Those interested in the ins and outs of LAFCO law reacted excitedly to the news that the Attorney General was poised to issue an opinion on a perplexing question – when is an area of unincorporated land an “island” for purposes of annexation to a city under the Cortese-Knox-Hertzberg Local Government Act?
The Attorney General issued the opinion on June 1, and you could almost hear the collective sigh of disappointment – the answer begged the question.
Why Islands Matter. An island for purposes of annexation law can include an unincorporated area entirely surrounded by the annexing city or several cities, or an area “substantially surrounded” by the annexing city. Recognizing the interest in avoiding pockets of unincorporated territory, the Act provides a streamlined procedure for island annexations, including an exemption from protest proceedings and voting by residents and landowners.
The Definitional Question. Unhelpfully, the Act contains no definition either of “island” or of “substantially surrounded.” The absence of definitions, coupled with the availability of streamlined procedures, has led some LAFCOs to adopt far-reaching interpretations of the terms “island” and “substantially surrounded.” The definitional issue, in most cases, concerns the degree to which the island is surrounded and whether the territory proposed for annexation is actually an island within a larger island of unincorporated land.
Both questions matter because, in order to qualify for the streamlined annexation procedure, the island cannot exceed 150 acres.
Courts have decided cases involving these questions without offering definitions, finding that unincorporated areas bordered by cities adjacent to as little as 68% of their boundary met the “substantially surrounded” test. But what about areas with between 50% and 68%? Does “substantially” surrounded simply mean “more surrounded than not?” Or does at least two thirds of the island’s boundary have to be adjacent to the city? When does a LAFCO interpretation “go too far?”
Enter the Attorney General to Set Matters Straight. In the June 1 opinion, the Attorney General acknowledged criticisms of “some so-called ‘island annexations’” and the deprivation of the “legal right to protest and vote upon annexation proposals in situations where the territory in question does not qualify as an ‘island.’” The opinion sets out to forestall abuses by attempting to define what is an island and what is substantially surrounded for purposes of annexation law.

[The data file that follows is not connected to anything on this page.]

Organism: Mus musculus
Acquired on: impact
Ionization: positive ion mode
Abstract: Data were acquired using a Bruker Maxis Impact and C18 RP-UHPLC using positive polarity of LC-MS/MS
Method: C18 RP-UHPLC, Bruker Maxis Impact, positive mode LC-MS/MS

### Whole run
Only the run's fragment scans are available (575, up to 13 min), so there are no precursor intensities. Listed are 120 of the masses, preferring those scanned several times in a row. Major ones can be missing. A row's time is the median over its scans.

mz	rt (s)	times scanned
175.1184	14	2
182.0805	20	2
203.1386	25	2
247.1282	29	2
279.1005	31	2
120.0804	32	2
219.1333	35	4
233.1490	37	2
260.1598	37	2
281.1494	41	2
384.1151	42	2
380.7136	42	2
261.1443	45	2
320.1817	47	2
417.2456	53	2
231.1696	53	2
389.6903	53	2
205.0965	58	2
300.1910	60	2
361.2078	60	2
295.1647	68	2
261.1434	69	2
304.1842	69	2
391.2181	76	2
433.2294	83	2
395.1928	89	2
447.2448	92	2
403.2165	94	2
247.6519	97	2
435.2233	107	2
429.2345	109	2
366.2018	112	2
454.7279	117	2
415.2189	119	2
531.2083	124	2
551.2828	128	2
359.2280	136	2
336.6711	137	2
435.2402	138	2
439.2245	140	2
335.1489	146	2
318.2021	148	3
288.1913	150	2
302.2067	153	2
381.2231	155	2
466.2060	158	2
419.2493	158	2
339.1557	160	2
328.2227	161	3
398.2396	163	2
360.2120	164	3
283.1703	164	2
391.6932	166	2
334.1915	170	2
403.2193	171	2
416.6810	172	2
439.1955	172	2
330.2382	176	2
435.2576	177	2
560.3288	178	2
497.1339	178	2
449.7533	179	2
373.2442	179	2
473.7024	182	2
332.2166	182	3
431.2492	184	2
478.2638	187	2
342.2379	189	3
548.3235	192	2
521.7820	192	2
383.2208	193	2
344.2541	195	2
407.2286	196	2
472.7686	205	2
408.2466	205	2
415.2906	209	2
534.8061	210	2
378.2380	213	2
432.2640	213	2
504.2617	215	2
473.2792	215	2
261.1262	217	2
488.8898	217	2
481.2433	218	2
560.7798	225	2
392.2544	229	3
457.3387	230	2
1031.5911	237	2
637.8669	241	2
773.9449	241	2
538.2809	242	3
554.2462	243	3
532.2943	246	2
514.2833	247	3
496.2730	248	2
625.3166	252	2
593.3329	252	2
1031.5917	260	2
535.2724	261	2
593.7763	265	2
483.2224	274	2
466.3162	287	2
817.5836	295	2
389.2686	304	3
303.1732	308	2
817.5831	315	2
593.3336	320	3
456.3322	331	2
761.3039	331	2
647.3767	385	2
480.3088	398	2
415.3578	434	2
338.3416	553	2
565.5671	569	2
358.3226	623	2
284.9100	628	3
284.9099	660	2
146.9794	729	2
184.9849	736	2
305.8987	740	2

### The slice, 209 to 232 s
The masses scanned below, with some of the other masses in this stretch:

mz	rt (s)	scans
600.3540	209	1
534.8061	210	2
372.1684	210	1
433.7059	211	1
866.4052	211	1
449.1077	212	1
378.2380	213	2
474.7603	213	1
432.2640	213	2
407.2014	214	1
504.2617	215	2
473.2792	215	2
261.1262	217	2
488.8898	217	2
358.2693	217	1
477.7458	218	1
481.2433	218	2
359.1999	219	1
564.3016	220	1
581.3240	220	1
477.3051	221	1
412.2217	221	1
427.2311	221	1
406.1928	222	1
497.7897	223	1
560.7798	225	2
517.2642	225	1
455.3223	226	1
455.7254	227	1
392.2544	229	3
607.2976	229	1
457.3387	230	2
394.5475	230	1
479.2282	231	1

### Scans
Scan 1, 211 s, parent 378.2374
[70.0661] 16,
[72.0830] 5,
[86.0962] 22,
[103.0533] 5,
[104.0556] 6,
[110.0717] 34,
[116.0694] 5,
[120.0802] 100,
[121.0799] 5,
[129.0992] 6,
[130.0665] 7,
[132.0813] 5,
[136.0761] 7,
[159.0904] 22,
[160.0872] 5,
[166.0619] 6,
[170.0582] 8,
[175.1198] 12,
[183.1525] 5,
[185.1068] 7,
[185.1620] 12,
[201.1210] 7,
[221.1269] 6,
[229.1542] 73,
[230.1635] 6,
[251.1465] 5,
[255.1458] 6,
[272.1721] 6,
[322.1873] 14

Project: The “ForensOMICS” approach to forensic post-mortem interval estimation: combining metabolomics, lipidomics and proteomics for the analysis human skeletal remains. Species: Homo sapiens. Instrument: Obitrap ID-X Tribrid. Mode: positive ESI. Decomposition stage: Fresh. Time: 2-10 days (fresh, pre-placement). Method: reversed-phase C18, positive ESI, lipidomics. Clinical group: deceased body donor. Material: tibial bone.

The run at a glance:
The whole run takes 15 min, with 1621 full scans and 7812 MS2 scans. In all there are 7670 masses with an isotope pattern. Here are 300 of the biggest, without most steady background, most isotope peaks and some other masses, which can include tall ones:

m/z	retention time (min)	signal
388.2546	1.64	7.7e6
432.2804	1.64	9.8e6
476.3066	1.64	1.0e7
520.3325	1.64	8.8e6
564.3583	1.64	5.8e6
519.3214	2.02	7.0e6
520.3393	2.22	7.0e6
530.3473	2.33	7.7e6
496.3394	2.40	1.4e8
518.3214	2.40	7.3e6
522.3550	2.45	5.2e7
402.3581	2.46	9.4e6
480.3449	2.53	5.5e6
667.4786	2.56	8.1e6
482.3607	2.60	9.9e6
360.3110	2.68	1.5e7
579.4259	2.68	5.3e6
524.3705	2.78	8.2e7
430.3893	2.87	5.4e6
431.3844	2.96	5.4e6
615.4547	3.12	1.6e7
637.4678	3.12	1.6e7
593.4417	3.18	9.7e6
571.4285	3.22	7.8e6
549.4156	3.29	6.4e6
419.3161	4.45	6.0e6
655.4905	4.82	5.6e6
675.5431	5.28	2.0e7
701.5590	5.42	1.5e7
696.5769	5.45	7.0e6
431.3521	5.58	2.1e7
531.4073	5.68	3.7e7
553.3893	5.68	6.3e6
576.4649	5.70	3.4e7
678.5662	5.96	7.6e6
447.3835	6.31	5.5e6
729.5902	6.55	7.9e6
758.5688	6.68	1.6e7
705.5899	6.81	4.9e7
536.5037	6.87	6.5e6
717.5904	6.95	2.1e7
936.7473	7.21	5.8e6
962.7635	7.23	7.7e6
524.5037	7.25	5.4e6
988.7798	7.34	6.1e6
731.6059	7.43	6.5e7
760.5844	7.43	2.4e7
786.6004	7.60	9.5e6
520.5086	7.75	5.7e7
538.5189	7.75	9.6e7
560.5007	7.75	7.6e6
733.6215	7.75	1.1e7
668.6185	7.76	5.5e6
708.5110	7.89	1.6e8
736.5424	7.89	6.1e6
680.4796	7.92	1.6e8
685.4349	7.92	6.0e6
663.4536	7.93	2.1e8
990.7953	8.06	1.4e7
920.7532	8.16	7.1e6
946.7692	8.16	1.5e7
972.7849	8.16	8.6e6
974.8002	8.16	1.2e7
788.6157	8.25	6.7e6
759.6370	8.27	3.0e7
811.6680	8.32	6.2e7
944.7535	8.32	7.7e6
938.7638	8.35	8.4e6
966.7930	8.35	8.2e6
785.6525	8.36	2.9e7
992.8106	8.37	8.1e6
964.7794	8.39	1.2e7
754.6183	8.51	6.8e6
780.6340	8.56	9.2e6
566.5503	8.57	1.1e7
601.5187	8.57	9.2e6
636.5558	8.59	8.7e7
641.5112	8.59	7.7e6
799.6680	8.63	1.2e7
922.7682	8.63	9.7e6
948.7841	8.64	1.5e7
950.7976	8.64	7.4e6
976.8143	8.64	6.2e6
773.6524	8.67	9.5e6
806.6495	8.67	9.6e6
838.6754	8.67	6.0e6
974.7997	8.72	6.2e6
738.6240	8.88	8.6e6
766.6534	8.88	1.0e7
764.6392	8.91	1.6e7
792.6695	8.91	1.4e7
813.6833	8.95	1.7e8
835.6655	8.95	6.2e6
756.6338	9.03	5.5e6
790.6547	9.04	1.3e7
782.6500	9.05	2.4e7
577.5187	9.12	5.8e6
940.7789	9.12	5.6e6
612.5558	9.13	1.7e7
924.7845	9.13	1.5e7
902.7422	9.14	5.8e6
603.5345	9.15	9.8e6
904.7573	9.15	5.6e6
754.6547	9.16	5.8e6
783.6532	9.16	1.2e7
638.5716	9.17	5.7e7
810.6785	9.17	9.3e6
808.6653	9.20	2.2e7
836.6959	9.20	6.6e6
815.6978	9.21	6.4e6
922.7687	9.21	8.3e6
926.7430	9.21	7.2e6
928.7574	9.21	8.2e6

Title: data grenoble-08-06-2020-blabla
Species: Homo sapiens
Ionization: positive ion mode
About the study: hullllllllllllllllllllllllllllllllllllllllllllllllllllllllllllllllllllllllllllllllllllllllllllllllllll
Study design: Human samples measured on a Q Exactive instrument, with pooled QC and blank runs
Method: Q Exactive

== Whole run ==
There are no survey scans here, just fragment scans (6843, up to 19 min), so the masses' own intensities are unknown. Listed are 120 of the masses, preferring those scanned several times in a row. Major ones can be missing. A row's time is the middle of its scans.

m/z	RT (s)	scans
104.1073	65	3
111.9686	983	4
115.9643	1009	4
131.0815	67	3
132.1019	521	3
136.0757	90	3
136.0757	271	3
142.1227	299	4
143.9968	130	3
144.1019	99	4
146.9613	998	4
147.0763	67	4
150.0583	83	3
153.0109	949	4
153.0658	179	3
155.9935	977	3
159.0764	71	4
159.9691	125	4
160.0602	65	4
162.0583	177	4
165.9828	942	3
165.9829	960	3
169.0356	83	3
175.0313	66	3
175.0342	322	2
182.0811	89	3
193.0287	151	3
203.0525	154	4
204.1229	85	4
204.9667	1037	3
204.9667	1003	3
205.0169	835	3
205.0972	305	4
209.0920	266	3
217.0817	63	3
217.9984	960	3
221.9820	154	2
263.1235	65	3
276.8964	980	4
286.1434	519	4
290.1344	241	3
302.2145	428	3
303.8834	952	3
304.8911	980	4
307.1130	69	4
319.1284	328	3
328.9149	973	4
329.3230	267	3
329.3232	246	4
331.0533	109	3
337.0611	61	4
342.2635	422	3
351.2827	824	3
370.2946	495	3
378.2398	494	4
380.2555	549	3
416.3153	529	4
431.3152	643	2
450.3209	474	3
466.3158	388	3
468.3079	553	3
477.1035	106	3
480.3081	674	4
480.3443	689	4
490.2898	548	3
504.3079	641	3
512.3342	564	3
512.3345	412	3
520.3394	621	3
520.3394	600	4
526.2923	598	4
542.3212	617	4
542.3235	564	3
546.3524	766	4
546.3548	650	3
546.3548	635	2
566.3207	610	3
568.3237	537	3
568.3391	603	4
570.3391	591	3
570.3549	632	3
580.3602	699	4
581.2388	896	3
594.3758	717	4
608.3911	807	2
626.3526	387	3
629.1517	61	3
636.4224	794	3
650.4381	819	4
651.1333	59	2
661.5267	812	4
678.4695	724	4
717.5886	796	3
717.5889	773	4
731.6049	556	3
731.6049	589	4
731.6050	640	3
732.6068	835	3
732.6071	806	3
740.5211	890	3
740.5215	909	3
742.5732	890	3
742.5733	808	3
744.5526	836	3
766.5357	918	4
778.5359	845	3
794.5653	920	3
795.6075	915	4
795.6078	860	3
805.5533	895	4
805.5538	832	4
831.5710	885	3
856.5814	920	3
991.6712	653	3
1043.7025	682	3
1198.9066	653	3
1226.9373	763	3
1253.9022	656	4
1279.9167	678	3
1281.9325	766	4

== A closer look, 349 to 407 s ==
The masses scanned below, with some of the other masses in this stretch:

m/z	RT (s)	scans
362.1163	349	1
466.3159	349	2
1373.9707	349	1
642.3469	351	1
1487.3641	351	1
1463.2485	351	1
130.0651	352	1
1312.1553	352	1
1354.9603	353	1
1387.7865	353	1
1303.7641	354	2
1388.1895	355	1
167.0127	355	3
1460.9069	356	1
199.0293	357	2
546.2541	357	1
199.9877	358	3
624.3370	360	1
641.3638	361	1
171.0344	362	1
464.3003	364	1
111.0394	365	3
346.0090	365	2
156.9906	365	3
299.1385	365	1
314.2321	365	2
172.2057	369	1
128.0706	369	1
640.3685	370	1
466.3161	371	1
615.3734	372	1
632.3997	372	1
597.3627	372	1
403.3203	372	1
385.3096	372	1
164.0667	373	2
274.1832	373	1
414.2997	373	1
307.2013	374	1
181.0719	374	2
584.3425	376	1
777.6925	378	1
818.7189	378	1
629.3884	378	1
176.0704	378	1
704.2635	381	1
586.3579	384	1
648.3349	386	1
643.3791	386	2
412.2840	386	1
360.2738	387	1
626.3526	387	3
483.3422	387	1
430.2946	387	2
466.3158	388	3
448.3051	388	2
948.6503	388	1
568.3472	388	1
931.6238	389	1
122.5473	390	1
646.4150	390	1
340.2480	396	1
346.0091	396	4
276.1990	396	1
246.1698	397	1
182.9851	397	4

But the Opinion Didn’t Really Do So. To answer the question, the Attorney General reviewed the statute and published caselaw without finding anything definitive. The opinion thus turned to . . . Webster’s dictionary. The most apt definition of ‘island,’ the opinion found, is ‘“something resembling an island by its isolated, surrounded or sequestered position.’” This definition, according to the opinion, “fits well with the statute’s requirement that the territory be . . . ‘surrounded or substantially surrounded’ . . . .” But what does “substantially surrounded mean? To the dictionary again, where the aptest definition was found to be: “being that specified to a large degree or in the main.”
So, in the end, the answer of the Attorney General was that an island is an area of unincorporated territory that is “completely surrounded or substantially surrounded – that is, surrounded by a large degree, or in the main” by a city. The opinion contains a thorough review of the relevant statutory provisions, legislative history and published caselaw, albeit one that’s more descriptive than analytical.
Courts have the benefit of having concrete fact situations before them. They can always fall back on “I can’t define it, but I know I see it here.” The Attorney General doesn’t have that luxury, and often has to answer questions in the abstract. Sometimes that means the questions don’t get answered at all.